As God who became incarnate, Jesus understood this as well as you and I do. And He knew how important it would be for us to be refreshed and strengthened by His true presence as we face the adversities of life and the persecutions large and small that can confront a true follower of the Risen Lord. So He instituted this Sacrament where He truly comes to us and where we truly experience Him in the most intimate way imaginable. When we receive the elements of the Sacrament we are deeply and personally and physically engaged with God. Trying to explain this is fruitless, but accepting the words, “This is my Body given for you”, “This is my blood shed for many for the forgiveness of sins”, is the pearl of great price for us. It is a taste of what heaven will be like.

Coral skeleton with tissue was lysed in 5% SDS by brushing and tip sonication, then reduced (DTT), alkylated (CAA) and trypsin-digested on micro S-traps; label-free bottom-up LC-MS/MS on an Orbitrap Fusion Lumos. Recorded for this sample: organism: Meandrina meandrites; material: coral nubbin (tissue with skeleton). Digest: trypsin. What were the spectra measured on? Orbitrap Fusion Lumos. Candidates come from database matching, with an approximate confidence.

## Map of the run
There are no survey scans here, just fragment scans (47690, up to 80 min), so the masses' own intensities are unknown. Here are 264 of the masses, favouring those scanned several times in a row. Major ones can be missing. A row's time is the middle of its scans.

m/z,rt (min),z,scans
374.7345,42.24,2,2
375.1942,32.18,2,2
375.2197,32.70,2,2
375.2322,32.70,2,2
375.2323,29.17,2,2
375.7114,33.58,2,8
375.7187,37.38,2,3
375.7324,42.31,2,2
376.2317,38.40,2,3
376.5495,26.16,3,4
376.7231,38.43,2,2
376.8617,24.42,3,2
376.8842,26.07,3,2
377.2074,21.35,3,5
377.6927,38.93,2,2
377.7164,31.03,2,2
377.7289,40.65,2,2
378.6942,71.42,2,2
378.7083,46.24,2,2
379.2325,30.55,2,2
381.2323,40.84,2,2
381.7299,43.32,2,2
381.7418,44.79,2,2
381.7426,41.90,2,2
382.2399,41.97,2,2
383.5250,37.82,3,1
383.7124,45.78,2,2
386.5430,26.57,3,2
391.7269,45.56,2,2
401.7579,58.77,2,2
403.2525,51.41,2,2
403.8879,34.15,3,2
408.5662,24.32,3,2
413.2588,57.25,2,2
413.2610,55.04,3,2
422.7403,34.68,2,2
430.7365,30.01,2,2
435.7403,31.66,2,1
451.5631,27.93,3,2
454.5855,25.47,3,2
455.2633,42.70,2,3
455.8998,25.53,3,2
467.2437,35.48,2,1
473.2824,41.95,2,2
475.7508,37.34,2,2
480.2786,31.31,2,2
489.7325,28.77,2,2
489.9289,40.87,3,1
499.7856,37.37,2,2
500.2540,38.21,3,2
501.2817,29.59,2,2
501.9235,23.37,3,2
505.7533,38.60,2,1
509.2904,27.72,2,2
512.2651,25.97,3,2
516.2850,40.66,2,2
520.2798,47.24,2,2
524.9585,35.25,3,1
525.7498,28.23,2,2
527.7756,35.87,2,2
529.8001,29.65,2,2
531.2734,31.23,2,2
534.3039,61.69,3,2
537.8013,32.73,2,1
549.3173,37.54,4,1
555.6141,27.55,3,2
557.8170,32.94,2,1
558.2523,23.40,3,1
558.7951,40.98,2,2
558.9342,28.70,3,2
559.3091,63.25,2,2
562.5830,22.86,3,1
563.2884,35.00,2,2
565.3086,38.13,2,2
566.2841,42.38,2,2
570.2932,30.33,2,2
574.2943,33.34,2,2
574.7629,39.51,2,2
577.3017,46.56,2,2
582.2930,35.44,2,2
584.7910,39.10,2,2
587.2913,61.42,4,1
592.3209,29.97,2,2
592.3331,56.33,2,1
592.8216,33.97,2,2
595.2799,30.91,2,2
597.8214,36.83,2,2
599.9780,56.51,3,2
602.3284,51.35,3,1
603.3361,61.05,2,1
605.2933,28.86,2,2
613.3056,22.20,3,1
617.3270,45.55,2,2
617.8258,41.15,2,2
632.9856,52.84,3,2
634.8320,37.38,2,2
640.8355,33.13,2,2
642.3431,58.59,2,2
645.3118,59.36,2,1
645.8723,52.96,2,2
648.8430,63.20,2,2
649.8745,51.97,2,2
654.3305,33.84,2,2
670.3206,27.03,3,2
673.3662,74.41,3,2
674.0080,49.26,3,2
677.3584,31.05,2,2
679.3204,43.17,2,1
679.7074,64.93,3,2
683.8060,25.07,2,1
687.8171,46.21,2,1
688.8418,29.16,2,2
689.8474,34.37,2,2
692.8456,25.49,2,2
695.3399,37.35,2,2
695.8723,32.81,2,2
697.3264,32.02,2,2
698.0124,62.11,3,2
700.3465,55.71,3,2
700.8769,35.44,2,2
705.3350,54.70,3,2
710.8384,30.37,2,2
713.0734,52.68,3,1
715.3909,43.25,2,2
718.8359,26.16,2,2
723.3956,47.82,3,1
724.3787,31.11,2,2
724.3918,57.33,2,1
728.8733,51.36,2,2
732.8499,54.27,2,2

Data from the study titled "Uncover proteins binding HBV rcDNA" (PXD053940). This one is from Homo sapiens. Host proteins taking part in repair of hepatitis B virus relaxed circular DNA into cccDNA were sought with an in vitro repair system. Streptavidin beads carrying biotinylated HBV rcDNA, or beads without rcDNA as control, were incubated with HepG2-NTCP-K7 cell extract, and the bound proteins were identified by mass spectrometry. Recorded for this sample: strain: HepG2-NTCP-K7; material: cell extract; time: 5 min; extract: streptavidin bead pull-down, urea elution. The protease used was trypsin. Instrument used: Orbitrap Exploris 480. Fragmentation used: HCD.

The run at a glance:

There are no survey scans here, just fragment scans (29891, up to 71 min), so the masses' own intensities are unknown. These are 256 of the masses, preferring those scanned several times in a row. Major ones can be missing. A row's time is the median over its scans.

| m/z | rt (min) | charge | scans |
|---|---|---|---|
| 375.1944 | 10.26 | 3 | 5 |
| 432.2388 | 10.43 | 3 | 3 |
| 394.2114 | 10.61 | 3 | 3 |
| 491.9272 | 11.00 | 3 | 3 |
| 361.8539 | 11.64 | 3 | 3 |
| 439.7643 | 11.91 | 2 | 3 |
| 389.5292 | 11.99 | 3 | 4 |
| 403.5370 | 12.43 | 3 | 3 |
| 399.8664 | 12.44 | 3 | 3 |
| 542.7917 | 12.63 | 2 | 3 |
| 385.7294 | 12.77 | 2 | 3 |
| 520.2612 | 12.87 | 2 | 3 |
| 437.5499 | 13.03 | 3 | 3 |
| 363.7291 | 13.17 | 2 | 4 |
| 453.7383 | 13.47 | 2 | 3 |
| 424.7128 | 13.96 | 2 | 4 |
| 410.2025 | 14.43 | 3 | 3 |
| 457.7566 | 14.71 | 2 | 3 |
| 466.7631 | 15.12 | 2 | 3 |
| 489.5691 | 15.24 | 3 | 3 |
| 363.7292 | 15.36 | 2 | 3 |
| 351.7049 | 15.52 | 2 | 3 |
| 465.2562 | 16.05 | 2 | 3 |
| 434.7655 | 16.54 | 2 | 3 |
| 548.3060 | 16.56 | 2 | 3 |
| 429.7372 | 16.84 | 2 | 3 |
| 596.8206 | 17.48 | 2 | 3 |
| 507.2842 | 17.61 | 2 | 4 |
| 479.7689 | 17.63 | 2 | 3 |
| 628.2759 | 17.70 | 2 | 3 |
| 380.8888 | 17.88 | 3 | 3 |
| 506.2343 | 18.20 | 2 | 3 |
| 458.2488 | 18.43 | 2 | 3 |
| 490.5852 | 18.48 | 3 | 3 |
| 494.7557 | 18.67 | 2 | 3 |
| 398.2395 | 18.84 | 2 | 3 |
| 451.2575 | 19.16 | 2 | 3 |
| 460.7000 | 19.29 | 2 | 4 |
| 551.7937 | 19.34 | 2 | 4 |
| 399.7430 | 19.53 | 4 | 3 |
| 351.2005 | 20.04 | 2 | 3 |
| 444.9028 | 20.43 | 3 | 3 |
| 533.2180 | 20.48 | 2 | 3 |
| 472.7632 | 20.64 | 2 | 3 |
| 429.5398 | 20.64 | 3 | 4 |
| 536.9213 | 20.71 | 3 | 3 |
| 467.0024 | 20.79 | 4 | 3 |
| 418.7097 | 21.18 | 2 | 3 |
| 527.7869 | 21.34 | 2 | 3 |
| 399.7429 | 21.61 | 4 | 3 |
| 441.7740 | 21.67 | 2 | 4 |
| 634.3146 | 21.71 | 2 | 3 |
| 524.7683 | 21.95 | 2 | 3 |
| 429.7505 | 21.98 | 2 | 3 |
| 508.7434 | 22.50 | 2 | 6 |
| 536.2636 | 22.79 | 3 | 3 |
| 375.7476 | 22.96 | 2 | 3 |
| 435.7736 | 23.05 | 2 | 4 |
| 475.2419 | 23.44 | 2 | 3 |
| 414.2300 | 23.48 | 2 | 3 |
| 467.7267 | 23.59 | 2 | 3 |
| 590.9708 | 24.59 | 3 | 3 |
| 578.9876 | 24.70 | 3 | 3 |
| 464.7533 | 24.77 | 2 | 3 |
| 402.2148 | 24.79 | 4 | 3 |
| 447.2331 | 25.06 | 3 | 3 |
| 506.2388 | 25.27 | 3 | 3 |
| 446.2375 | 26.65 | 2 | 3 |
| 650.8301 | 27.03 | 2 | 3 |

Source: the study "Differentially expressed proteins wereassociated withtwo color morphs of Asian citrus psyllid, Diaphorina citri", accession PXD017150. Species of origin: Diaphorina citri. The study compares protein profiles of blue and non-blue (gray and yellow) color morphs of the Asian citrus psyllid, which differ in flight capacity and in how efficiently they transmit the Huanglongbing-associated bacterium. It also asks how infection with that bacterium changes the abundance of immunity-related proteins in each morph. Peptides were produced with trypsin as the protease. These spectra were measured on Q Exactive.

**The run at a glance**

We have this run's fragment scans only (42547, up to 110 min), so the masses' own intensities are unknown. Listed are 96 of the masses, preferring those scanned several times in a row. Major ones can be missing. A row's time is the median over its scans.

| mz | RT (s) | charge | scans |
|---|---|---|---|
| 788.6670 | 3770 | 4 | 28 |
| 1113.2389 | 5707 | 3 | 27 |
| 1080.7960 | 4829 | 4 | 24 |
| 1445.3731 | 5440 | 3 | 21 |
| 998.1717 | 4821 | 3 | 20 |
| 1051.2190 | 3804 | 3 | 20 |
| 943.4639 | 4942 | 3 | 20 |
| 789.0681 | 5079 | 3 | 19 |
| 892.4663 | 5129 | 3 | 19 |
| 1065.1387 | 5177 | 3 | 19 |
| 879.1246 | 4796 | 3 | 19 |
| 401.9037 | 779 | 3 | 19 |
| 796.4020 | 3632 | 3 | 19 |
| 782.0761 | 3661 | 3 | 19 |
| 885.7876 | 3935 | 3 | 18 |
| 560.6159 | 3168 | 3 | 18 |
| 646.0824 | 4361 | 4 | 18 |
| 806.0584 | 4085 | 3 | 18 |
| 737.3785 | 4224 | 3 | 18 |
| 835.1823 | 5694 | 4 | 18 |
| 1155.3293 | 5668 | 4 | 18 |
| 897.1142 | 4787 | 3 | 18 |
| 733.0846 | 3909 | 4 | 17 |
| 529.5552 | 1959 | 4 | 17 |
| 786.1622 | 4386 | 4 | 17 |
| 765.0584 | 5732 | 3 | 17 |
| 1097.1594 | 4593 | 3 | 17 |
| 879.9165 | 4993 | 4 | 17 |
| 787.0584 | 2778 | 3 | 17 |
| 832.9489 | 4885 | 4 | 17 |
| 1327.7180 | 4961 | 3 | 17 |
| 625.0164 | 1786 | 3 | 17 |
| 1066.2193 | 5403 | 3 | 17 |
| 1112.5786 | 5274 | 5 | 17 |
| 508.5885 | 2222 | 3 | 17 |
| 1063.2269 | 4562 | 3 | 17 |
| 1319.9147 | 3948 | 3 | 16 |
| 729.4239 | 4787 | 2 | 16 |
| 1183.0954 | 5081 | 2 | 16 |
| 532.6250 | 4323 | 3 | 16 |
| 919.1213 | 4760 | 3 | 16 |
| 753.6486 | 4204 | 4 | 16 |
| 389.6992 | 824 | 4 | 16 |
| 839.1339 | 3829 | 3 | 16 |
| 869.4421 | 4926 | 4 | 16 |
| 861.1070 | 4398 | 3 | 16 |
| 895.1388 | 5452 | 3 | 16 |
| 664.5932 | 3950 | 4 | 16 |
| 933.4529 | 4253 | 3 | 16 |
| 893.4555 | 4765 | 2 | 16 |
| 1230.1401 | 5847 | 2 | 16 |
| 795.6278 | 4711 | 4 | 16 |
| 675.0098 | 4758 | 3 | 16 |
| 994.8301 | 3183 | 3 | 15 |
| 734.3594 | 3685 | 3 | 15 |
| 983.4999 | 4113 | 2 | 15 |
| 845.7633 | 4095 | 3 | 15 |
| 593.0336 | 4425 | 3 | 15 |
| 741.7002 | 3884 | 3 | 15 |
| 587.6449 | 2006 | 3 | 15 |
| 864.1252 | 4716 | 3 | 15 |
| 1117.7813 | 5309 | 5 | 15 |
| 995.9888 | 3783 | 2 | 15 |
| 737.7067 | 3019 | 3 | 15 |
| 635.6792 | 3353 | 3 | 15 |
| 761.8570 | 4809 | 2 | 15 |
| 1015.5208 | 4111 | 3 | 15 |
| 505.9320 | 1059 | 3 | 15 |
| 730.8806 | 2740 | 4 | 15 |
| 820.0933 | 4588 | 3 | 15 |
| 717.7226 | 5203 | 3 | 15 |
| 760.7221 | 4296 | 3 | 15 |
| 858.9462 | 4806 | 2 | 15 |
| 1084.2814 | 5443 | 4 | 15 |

The prophet Jeremiah tells us that at the heart of God’s restoration of His people there would be a new covenant that would be grounded in a new relationship of knowing God and in the forgiving and forgetting of our sins. This is the promise kept, this is the Word fulfilled each time we come to the chancel rail and take a wafer and a tiny bit of wine.

Maundy Thursday is sometimes called Holy Thursday. It is indeed, friends, it is indeed. Amen.

For parts one and two see:

God’s Victory Through the Sacrament of Communion, part 1

God’s Victory Through the Sacrament of Communion, part 2

 

God’s Victory Through the Sacrament of Communion, part 1

This is my husband’s sermon for Maundy Thursday.  Because of the coronavirus, the congregation could not gather, but it is also posted on our church website.  I think it does a good job of explaining the different beliefs about this sacrament, and how it is a crucial component of God’s plan for victory over evil.